Pitchfork: How literally should we interpret "Let's get out of this country?" Are you burned out on Scotland at this point?

TC: I was just kind of burned out in general, with lots of things, just generally quite miserable and unhappy. I needed to give myself a kick up the backside and change some things and stop living my life so safely.

Pitchfork: Have you been successful on that score?

TC: I think so.

Pitchfork: What's the significance of Lloyd Cole to you?

TC: I've always been into Lloyd Cole's music. I think he's a great songwriter, and he's a bit of a god in indie circles in the UK, certainly in Glasgow. I think people who write songs have woken up to him a bit; I know Stuart [Murdoch] and I used to obsess about Lloyd Cole and the Commotions. If you get into indie music in your late teens or early 20s, it's something you're going to get into.

Pitchfork: I don't think he's as well known in the States.

TC: No, I wouldn't think so. And also they were formed in Glasgow, so that's a big thing. I think he was born in England but we like to think of him as one of us in Glasgow, because he came to Glasgow University and formed the band.

Pitchfork: Do you know what he thinks of the song ["Lloyd, I'm Ready to be Heartbroken"]?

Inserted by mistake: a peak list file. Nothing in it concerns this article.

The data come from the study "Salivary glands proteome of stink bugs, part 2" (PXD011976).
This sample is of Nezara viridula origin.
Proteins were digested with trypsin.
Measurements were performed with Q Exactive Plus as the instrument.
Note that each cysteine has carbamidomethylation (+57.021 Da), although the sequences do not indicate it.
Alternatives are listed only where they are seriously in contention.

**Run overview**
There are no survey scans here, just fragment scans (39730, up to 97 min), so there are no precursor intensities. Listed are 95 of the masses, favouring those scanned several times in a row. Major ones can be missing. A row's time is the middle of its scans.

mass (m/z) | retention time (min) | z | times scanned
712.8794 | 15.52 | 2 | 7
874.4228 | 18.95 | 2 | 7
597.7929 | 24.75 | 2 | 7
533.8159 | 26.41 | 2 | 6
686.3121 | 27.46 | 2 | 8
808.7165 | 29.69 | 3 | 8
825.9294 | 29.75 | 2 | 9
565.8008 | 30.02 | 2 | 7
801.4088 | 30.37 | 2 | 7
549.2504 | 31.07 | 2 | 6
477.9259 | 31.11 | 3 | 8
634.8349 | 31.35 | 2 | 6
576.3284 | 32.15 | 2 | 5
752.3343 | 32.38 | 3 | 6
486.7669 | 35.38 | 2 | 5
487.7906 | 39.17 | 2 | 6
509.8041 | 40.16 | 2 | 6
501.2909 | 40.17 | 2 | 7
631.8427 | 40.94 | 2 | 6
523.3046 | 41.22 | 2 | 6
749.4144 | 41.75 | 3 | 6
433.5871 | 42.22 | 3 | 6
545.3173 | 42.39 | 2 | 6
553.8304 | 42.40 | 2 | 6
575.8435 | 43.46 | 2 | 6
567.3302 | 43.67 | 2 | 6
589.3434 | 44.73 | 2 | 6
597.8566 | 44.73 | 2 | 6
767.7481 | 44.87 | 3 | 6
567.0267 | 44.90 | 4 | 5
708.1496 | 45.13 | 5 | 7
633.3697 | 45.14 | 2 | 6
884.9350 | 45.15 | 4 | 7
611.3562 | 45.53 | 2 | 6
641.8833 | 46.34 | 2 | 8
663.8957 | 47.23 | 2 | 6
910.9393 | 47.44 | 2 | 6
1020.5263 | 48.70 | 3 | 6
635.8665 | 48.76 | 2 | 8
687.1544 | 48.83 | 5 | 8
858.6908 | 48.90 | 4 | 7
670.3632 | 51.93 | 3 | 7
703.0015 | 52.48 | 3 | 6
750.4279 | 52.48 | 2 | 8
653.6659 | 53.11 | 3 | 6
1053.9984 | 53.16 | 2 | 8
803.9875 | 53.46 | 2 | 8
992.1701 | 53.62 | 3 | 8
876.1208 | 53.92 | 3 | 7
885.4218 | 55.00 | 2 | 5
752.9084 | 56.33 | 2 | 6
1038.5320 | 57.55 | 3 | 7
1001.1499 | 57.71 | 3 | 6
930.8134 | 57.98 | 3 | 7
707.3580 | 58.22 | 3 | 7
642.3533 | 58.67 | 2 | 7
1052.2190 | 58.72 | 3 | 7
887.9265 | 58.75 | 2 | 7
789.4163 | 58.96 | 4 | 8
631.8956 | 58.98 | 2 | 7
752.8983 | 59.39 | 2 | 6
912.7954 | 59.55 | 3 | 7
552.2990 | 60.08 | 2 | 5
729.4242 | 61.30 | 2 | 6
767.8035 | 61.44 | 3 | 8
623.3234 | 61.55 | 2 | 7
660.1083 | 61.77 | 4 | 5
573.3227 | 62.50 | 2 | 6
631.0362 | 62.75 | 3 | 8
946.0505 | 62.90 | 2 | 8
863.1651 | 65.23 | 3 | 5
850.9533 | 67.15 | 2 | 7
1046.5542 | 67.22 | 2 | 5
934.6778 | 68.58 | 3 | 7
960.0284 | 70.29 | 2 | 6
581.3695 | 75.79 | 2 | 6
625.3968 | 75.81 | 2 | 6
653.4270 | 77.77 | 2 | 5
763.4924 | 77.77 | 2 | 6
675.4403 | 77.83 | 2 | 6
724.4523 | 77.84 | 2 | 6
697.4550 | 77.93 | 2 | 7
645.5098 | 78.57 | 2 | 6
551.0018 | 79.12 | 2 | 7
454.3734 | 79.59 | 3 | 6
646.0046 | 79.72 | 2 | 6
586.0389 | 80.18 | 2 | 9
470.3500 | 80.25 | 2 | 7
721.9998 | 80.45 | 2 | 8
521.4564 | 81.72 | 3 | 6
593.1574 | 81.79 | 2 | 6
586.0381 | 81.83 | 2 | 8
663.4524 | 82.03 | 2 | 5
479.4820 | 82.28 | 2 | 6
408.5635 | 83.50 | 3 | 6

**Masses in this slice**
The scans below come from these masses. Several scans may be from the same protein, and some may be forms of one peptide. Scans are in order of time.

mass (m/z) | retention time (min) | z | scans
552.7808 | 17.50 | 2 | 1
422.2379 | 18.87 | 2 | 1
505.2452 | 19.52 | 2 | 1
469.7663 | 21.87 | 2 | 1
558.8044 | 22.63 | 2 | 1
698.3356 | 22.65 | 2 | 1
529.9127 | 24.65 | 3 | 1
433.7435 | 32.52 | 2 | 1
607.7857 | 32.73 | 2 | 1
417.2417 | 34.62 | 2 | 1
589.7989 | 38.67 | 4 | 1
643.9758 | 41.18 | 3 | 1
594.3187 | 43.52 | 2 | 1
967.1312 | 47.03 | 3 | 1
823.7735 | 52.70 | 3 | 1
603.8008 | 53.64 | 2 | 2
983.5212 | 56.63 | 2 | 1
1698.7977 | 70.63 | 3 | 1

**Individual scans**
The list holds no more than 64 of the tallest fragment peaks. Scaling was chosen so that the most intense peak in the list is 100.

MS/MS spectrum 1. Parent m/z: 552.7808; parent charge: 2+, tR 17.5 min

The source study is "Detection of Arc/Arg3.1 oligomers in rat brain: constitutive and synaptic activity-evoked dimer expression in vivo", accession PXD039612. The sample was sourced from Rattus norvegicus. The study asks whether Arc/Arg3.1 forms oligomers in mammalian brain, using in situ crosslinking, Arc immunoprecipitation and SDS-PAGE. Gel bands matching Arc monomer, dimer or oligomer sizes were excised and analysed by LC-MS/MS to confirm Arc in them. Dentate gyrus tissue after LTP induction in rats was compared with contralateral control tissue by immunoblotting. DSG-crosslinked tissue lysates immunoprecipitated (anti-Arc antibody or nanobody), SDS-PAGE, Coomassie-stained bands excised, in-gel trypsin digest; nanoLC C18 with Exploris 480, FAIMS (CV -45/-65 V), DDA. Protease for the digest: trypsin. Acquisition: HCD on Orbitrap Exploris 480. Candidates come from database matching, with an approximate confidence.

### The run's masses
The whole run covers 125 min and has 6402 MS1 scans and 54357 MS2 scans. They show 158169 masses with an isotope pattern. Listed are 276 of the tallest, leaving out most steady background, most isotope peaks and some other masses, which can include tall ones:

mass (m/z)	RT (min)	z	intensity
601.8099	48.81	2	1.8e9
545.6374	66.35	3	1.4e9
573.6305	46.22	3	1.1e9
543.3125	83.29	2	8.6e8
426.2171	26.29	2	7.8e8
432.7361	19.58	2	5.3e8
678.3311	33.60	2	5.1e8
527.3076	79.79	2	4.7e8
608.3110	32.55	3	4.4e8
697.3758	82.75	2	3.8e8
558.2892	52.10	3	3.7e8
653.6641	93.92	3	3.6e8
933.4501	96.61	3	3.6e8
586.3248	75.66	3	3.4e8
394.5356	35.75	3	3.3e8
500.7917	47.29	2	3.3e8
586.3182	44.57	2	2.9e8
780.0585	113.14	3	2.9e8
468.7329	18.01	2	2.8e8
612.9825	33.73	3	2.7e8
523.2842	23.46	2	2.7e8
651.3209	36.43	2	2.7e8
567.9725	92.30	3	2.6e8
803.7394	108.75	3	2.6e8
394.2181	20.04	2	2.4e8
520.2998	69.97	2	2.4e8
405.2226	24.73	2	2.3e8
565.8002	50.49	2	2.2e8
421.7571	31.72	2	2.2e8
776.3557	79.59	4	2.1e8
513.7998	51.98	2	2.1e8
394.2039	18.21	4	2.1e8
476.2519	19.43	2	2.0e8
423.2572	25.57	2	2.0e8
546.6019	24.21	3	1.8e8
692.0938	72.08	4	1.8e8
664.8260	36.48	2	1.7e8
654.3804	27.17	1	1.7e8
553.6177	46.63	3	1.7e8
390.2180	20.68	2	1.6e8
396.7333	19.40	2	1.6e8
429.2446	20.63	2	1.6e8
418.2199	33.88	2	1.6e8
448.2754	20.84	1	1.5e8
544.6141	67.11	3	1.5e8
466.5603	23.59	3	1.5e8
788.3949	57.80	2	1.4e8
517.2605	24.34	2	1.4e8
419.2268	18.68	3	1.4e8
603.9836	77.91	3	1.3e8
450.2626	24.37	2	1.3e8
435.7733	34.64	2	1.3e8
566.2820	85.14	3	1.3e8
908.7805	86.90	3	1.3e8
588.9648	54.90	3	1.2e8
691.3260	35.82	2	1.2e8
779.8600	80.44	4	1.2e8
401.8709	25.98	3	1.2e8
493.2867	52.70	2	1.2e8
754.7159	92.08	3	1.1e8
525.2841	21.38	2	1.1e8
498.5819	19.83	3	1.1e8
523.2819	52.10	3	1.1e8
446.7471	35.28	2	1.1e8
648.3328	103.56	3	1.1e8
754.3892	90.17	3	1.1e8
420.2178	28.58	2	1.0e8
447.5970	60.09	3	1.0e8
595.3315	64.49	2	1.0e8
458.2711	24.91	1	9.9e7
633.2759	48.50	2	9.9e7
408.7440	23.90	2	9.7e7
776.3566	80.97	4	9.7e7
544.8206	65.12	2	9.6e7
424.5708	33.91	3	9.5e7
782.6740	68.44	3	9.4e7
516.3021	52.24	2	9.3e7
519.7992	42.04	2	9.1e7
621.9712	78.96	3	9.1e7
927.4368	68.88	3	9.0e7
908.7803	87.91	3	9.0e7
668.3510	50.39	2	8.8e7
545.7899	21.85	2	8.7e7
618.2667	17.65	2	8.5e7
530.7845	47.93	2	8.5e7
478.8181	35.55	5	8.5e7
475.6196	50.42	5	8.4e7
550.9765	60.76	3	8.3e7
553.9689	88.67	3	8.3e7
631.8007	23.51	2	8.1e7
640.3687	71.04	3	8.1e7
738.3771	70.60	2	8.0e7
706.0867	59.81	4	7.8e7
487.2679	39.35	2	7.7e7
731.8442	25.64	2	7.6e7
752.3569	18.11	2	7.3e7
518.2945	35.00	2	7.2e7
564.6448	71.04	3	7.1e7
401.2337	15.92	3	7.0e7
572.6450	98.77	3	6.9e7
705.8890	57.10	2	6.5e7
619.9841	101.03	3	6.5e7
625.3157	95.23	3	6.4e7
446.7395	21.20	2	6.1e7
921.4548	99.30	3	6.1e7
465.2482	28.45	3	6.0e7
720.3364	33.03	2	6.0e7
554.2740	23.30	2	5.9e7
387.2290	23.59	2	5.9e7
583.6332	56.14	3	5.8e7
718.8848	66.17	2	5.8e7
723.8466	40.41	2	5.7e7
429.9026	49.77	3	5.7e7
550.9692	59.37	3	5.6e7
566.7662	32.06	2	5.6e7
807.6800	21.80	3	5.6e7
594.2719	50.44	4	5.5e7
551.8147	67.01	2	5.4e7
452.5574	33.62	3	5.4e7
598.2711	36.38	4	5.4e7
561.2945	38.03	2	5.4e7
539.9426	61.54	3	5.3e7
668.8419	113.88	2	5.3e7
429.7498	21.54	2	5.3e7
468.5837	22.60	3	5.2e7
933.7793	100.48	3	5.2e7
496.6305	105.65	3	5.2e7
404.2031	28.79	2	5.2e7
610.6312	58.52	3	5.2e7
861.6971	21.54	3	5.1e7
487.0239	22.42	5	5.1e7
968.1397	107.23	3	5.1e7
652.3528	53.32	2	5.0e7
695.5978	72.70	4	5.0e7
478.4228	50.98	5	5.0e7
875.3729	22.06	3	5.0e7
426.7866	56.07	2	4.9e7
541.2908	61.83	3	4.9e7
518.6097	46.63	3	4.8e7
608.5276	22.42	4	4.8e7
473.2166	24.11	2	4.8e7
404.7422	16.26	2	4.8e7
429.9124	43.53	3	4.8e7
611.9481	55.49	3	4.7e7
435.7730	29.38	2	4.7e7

TC: Yeah, he likes it. His wife and kids came to see us in Boston, but they couldn't get in because the kids were underage. We sent some e-mails back and forth, gave them some t-shirts and stuff.

Pitchfork: Is Dory Previn simply another musician who's important to you, or does she represent something more than that?

TC: I guess she represents something more-- I really got into her in the past few years and really love listening to her records. She seems so different and quirky and mental, and also, I started listening to her at the time when I was writing new songs for the album. So her songs meant a lot to me; when we came to America to do the first tour I listened to her a lot, so she's part of that couple of years for me.

Pitchfork: Are you aware of the other band called Camera Obscura, the one from San Diego? I discovered your band when I thought I was buying their new record. I thought the cover was really odd-- they were like this noisy, electronic thing-- and when I put it on I was like, "Yeah. That's not Camera Obscura."

TC: I think a lot of people have had a few surprises.

Pitchfork: Did you ever consider litigating against them unless they changed their name to Camera Obscura 1979 or something?

TC: No, but I think they tried to do it us, sent us an e-mail threatening to beat us up or something.

Pitchfork: But I think you were first! They're done now anyway.

TC: Yeah, they're finished.

Pitchfork: It seems like a lot of bands dabble in different styles of music, but Camera Obscura seems more intent on perfecting this one mode. Is that accurate?

TC: I don't really want to turn into some band that tries to do something too off the wall. We're just doing what we can do, what touches us, and what seems right at the time.

Camera Obscura [Pitchfork]
foto: Archivo Elefant